Dreaming of a new life in Mexico with lower cost of living? Here’s what you need to know about buying a home in Mexico as a US citizen!
If you’re thinking about buying a home in Mexico as an American, there are some important things you need to know.
From getting a mortgage in Mexico and paying property taxes in Mexico to whether or not you can buy a house in Mexico without residency, the process of becoming a property owner in Mexico is significantly different than in the United States.
After reading this post, you will know the answers to important questions like:
- Is it worth it to buy a house in Mexico?
- Can a US citizen get a mortgage in Mexico?
- Do you have to pay property taxes in Mexico?
- Can you buy a house in Mexico without residency?
- Can an American buy a house in Mexico?
Especially if your Spanish skills are limited, it’s vital that you understand the requirements for buying a home in Mexico as an American so you can tackle the process with confidence.
Is it worth it to buy a house in Mexico?
One of the biggest mistakes expats make when moving to Mexico is committing to life here without first giving living in Mexico a trial run.
Trust me: I understand the desire to get settled in as quickly as possibly. You’ve been planning this move for years & you’re ready to dive in head first.
But, before you commit to buying a home in Mexico, consider renting for a year or staying in Airbnbs. Allow yourself some flexibility to see if the place you’ve dreamed of calling home is actually what you thought it would be.
Even if you’ve spent a lot of time vacationing in Mexico, living here is a whole other ball game.
During this trial run period, you should:
- Explore different neighborhoods
- Connect with other foreigners as well as locals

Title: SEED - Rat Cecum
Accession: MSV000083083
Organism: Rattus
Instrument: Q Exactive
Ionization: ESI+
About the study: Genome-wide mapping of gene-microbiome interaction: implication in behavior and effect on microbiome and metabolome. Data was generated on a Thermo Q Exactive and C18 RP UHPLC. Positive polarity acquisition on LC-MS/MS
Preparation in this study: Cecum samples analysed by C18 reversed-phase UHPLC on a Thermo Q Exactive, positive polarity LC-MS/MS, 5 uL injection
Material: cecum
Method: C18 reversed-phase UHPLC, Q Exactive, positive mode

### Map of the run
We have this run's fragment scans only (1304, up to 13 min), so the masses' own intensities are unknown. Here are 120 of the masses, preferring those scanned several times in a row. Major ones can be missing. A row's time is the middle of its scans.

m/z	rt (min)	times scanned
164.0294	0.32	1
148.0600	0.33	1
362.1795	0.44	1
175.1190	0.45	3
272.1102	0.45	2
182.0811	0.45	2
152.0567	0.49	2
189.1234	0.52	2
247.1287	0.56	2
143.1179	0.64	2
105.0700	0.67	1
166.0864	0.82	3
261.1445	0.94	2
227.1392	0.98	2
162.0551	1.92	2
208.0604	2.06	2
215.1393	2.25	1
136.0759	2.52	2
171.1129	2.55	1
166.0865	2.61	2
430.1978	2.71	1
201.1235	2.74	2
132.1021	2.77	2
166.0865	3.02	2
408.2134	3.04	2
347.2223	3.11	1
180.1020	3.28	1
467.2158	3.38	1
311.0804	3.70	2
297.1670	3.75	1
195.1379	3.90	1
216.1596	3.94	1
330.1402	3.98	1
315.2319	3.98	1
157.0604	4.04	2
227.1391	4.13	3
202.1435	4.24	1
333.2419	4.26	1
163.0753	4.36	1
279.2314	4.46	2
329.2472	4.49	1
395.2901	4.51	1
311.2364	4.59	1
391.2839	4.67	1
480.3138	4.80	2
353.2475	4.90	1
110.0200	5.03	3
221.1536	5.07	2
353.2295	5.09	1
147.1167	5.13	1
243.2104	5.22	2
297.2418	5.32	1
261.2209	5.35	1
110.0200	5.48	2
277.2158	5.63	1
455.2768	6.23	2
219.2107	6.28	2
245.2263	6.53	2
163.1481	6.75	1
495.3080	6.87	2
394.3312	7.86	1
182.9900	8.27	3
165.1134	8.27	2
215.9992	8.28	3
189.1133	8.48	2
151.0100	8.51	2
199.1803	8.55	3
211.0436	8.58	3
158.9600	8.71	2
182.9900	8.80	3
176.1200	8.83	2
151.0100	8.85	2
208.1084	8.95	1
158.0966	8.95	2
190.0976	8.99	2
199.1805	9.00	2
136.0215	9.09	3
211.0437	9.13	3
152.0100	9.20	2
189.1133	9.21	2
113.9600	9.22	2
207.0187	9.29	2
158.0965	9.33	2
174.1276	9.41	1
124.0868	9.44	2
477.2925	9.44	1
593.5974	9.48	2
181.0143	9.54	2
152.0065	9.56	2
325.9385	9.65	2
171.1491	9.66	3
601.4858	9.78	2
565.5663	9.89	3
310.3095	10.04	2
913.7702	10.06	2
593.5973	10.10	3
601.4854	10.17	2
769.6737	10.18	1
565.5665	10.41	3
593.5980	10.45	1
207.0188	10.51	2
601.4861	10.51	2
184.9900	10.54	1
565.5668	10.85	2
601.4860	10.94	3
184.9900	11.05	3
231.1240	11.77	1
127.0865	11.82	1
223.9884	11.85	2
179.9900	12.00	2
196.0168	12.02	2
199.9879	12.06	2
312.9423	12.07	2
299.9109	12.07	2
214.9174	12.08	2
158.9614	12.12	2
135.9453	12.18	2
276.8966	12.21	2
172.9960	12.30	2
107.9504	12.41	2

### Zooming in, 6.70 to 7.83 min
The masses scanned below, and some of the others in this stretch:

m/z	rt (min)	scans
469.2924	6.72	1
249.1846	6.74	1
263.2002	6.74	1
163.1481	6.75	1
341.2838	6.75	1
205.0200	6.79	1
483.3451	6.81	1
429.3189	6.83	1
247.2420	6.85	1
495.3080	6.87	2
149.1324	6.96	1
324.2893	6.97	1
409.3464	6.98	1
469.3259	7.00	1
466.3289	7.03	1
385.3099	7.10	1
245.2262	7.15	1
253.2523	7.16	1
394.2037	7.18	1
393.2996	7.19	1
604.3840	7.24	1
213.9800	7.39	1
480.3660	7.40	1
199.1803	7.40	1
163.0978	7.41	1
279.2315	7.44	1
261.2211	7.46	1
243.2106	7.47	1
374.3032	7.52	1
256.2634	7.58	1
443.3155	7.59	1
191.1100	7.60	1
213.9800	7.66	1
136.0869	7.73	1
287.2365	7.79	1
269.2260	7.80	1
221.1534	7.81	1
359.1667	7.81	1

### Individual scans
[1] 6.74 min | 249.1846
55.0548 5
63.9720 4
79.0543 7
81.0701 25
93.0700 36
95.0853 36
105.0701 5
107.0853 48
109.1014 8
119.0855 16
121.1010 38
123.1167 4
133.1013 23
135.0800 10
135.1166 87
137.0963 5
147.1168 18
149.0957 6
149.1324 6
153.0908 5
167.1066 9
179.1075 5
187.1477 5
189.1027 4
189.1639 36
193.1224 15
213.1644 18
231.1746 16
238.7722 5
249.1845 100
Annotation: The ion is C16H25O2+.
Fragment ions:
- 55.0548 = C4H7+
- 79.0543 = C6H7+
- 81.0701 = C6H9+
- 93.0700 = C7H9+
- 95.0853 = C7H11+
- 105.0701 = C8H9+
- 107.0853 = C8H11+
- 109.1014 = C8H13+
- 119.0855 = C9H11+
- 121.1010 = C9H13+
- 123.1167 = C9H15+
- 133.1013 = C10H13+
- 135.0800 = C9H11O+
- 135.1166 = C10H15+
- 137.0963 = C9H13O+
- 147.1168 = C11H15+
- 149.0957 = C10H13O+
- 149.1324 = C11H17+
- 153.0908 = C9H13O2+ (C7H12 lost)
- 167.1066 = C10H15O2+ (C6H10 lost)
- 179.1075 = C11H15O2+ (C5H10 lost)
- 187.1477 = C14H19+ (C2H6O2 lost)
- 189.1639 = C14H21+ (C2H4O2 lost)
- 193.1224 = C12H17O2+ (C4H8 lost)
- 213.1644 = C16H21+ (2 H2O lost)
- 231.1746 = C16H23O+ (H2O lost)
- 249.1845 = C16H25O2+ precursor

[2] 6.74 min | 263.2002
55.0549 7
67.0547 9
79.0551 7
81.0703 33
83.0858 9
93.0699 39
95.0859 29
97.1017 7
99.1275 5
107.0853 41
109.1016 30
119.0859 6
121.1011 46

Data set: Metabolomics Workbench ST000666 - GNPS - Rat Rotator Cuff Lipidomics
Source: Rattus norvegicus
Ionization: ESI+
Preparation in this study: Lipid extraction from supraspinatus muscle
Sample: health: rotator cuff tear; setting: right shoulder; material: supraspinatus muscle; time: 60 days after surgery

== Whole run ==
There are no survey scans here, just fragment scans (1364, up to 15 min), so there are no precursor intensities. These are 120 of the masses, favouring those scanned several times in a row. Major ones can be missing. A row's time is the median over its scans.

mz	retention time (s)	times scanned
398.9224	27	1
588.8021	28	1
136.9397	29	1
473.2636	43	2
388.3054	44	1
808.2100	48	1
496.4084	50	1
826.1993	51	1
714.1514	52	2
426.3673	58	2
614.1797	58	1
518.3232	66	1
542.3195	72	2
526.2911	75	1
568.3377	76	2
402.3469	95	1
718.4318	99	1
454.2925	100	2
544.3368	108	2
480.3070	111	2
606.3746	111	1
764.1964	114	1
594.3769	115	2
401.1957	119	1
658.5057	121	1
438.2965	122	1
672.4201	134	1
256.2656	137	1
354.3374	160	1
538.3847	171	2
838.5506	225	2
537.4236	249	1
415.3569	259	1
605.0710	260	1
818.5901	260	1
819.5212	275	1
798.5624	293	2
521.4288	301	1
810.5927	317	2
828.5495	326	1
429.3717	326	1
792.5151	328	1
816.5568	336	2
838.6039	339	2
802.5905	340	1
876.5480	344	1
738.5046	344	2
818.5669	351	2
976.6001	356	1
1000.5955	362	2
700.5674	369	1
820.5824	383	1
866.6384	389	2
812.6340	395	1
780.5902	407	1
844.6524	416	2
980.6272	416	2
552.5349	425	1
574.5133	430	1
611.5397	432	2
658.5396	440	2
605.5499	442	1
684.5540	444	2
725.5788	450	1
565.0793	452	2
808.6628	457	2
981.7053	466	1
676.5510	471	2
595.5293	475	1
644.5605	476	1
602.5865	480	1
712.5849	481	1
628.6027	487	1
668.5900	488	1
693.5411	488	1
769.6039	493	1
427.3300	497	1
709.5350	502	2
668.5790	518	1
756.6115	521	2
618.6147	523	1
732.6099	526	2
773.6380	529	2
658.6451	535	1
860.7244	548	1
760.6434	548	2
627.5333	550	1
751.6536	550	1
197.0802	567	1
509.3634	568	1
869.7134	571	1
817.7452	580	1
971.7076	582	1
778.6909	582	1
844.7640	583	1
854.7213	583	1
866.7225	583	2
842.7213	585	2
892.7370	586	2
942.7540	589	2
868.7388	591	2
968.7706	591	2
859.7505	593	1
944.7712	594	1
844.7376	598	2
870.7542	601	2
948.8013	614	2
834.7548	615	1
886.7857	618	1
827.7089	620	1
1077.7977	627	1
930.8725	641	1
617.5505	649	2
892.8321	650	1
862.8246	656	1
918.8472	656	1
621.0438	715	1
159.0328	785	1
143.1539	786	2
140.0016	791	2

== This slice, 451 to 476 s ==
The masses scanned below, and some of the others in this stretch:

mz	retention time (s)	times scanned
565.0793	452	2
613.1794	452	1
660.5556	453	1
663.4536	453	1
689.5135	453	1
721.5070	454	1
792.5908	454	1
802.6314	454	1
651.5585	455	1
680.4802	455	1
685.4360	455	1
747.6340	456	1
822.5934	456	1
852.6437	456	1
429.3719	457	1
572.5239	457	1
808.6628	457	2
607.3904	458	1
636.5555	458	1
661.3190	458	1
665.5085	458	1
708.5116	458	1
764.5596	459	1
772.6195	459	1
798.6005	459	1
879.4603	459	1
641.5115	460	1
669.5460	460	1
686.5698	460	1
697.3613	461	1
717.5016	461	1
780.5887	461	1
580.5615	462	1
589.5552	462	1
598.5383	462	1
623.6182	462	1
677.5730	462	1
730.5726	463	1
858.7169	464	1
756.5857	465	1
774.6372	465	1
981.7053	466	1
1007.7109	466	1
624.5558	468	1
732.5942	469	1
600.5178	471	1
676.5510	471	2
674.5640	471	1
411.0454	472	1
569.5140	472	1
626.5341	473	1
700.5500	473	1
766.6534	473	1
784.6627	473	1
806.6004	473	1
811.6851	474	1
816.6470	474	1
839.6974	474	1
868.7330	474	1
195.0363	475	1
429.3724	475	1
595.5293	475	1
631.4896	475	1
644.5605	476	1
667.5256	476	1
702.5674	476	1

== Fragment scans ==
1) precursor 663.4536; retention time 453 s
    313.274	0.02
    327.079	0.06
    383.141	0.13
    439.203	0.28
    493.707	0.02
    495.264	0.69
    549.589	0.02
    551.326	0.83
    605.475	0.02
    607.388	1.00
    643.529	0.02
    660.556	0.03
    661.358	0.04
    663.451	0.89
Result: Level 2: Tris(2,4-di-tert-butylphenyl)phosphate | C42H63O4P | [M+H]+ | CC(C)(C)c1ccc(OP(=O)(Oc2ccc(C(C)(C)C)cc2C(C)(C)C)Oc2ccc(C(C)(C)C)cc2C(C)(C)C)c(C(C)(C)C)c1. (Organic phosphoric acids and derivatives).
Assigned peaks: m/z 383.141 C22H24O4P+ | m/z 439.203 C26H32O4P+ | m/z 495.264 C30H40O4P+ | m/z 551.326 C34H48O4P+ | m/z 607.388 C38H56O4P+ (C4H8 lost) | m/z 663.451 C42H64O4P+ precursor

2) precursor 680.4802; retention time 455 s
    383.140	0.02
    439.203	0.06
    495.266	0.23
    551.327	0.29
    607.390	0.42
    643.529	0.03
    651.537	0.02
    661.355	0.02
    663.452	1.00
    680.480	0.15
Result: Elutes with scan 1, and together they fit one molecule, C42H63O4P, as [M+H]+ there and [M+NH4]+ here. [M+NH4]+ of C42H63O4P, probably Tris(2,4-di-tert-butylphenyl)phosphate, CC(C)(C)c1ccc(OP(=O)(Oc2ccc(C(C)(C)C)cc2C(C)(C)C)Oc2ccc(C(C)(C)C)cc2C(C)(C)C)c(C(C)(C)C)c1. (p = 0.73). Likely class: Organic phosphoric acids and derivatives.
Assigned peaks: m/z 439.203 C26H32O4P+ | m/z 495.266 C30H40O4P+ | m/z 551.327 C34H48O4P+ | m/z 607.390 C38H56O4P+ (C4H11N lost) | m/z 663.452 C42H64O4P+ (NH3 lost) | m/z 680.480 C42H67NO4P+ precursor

- Research the Mexican real estate market
- Make a list of priorities then reevaluate that list after six months
In my work helping people move to Mexico, I find that many Americans who were homeowners in the United States are reluctant to rent in Mexico. Some people see renting as a waste of money…
But, the only way it is worth it to buy a house in Mexico is to do so in a place that you are confident that you want to live.
Renting to start allows you to test out different options & settle into life in Mexico without making a big financial commitment right off the bat.
Many people find that they change a lot during their first six months in Mexico. Give yourself time to evolve.
Can you buy a house in Mexico without residency?
In the past, buying a home in Mexico as an American didn’t require you to have your Mexican residency.
However, in recent years, the federal government passed a law that Mexican nationals as well as foreigners living in Mexico must have an RFC (Registro Federal de Contribuyentes) for financial transactions ranging from opening a bank account and registering a vehicle in Mexico to purchasing a property.
The first step to getting an RFC (which is essentially a Mexican tax ID number) is applying for temporary or permanent residency in Mexico.
When you receive your temporary or permanent resident card, you will also get a CURP (Clave Única de de Registro Población). This unique ID number is similar to a Social Security number in the United States.
With your CURP and resident card, you can make an appointment at the nearest SAT office to apply for an RFC. It’s important you do this before you find a home you want to buy since it can take time to get an appointment.
Can a US citizen get a mortgage in Mexico?
Money lending, as we understand it in the United States, is relatively new in Mexico.
For this reason, interest rates are often very high–even more so for individuals with little to no credit history (you know, like a foreigner who just moved to Mexico).
Even if you’re okay with the high interest rates, applying for a mortgage in Mexico as a foreigner will require lots of paperwork (in Spanish) and a long processing time.
For these reasons, the overwhelming majority (nearly 100%) of sales in expat communities like Puerto Vallarta are cash sales.
Overview of the Buying Process in Mexico For Americans
This section will give you an idea of what to expect when purchasing a home in the “restricted zone” (beachfront property or home near the Mexican border).
In the following sections, I will go more into detail about what the “restricted zone” is exactly as well as how a fideicomiso works.
Reading this basic overview of the buying process before we zoom in on specifics will help you better understand what to expect: